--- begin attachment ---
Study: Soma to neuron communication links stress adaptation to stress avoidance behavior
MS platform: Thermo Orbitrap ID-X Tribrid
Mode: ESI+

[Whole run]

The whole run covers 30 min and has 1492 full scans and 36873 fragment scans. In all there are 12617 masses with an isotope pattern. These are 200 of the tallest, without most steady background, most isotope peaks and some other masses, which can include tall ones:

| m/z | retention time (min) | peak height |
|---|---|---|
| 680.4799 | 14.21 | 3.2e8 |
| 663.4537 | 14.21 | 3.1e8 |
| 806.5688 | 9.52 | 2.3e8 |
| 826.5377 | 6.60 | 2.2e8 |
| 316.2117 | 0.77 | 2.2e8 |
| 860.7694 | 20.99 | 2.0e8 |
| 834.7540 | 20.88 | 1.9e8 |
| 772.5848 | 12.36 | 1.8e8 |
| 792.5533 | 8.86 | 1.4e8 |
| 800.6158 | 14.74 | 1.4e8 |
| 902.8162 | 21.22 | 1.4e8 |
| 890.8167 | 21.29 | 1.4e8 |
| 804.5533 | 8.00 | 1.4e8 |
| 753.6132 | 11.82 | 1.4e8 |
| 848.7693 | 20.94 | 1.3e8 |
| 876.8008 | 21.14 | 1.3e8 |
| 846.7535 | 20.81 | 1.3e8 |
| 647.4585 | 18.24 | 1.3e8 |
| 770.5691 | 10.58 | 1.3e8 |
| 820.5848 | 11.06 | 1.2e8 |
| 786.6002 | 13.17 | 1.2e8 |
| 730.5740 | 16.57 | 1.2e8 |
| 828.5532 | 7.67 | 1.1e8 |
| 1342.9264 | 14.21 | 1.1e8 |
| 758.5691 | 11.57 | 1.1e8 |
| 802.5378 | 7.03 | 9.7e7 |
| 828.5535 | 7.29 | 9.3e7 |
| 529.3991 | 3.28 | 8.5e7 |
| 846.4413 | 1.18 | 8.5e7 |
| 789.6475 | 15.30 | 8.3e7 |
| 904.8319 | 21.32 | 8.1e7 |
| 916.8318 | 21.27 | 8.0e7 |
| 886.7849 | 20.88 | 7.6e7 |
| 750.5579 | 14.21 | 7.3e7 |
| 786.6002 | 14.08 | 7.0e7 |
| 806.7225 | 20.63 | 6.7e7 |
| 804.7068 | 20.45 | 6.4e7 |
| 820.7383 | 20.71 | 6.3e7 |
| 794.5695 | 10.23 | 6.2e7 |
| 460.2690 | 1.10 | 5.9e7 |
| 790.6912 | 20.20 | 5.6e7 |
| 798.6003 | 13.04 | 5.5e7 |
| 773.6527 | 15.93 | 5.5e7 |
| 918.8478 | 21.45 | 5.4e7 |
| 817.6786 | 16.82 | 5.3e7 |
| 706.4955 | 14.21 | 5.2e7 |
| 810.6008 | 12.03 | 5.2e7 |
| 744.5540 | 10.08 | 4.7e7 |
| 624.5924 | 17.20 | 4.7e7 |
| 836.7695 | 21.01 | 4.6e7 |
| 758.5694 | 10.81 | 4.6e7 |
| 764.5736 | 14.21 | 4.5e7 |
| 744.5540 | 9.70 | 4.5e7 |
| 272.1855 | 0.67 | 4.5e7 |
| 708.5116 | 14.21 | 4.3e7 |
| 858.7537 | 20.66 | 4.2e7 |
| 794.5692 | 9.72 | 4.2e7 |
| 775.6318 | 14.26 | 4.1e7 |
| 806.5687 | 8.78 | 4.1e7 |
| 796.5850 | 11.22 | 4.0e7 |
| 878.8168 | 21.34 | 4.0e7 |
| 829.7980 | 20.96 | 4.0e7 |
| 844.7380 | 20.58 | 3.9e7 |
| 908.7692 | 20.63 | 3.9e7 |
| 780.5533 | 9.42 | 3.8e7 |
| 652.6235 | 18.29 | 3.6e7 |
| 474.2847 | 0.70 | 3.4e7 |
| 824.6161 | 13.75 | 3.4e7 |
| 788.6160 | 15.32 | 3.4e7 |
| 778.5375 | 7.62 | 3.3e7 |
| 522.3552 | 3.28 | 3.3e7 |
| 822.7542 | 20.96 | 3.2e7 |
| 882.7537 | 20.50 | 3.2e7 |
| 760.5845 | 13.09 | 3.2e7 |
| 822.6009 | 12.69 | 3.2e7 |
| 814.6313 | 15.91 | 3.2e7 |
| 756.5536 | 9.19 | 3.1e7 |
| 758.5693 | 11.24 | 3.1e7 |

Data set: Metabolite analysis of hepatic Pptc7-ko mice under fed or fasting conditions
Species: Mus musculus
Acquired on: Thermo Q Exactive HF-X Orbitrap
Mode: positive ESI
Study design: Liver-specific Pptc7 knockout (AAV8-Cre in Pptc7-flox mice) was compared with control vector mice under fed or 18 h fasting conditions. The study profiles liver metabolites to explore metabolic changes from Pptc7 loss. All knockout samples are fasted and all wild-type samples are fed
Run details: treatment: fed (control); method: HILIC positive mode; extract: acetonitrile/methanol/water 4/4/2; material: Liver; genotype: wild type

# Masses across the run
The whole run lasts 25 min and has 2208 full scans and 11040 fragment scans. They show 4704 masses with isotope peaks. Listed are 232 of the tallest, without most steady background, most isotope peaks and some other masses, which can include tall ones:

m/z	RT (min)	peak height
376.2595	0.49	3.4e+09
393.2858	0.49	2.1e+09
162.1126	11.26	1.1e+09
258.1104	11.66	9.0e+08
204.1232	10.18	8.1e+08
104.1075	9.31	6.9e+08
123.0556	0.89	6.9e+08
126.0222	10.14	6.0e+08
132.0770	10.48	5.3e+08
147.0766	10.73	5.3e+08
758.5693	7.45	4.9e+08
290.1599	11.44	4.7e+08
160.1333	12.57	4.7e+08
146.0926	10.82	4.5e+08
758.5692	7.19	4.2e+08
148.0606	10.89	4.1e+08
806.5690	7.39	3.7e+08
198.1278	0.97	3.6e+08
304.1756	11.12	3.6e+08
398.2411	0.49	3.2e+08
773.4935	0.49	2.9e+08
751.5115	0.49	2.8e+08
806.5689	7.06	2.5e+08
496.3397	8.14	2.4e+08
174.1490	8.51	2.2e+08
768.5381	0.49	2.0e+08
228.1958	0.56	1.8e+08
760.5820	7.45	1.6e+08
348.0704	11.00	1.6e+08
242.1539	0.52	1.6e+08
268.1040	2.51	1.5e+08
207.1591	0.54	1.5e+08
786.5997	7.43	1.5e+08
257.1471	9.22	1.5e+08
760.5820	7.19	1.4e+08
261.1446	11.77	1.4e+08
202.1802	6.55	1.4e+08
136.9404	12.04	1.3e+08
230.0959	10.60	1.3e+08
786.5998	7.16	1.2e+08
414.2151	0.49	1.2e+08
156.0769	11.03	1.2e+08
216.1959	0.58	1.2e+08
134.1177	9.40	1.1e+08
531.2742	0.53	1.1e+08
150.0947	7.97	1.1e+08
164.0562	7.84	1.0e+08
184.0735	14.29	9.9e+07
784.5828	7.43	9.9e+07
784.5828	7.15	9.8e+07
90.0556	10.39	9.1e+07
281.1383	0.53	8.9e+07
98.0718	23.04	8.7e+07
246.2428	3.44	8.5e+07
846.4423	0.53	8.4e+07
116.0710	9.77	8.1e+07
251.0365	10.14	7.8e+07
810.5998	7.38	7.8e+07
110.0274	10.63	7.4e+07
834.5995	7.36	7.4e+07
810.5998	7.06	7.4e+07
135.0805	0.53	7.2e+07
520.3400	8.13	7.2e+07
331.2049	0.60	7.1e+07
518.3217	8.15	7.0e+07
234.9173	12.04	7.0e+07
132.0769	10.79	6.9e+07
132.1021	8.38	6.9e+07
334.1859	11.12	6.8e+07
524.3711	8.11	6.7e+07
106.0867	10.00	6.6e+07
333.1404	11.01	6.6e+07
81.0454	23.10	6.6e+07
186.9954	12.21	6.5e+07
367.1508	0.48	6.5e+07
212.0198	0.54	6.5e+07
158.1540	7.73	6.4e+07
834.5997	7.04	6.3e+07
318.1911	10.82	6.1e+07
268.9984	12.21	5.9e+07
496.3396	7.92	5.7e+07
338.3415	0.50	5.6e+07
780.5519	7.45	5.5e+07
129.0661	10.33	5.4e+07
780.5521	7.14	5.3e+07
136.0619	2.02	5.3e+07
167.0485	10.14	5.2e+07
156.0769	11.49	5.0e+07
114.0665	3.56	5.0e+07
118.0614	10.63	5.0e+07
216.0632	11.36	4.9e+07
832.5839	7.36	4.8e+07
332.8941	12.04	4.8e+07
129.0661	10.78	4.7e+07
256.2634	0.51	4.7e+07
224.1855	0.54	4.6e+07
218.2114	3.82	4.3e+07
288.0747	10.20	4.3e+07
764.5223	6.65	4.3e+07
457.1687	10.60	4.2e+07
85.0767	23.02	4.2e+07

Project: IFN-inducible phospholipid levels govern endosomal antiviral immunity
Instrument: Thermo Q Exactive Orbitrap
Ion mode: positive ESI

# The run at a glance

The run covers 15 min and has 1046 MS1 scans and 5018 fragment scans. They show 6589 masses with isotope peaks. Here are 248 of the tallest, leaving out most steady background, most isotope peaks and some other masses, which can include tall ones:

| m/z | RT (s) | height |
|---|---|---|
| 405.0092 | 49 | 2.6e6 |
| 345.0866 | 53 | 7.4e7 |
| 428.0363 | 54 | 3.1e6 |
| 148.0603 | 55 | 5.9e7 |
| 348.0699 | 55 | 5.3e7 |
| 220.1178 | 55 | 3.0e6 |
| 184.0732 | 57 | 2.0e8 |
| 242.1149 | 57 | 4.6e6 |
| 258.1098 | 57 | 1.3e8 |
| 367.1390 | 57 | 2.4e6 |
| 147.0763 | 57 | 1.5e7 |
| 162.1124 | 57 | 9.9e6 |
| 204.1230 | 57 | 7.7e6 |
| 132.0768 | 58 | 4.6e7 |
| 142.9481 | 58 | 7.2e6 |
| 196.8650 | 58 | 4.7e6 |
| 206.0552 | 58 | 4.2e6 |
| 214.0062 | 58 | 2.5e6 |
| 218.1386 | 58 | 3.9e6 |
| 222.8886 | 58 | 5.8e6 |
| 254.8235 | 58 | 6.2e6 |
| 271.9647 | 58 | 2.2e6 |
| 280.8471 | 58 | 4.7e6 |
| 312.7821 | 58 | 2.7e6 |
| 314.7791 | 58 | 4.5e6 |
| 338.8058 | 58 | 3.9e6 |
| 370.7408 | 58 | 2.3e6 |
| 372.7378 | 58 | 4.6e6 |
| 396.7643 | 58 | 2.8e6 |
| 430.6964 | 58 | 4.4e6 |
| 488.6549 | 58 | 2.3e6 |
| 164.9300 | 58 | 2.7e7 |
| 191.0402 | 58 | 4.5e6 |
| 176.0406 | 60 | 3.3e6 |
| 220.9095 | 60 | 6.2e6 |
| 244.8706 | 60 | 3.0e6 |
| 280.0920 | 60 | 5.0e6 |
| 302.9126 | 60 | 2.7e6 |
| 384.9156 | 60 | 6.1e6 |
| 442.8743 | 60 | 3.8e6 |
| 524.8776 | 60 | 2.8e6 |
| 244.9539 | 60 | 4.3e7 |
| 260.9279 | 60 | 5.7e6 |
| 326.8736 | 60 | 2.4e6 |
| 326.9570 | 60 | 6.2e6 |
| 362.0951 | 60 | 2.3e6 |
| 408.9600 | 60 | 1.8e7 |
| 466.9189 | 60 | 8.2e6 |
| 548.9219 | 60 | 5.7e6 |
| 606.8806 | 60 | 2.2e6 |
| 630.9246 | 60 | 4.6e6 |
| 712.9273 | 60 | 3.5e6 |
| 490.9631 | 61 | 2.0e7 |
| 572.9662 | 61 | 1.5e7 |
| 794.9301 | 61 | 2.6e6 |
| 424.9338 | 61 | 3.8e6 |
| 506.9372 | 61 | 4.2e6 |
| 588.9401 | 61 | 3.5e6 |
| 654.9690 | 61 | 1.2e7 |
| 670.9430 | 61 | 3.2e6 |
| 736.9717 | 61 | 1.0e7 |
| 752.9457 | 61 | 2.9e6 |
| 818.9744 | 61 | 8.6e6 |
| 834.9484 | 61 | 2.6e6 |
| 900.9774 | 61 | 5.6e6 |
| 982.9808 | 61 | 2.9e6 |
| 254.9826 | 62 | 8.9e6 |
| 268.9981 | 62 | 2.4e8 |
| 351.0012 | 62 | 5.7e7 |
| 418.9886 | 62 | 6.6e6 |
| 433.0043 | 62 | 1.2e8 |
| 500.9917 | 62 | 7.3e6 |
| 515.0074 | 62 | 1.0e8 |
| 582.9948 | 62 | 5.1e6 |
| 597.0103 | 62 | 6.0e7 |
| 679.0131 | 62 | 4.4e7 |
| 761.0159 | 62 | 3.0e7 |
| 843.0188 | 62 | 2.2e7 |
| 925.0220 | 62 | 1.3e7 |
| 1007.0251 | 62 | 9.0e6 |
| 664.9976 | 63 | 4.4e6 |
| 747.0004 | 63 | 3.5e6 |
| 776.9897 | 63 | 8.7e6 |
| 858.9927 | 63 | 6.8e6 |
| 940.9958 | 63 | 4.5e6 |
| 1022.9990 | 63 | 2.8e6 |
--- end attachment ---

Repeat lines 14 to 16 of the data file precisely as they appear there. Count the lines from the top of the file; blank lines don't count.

| 834.7540 | 20.88 | 1.9e8 |
| 772.5848 | 12.36 | 1.8e8 |
| 792.5533 | 8.86 | 1.4e8 |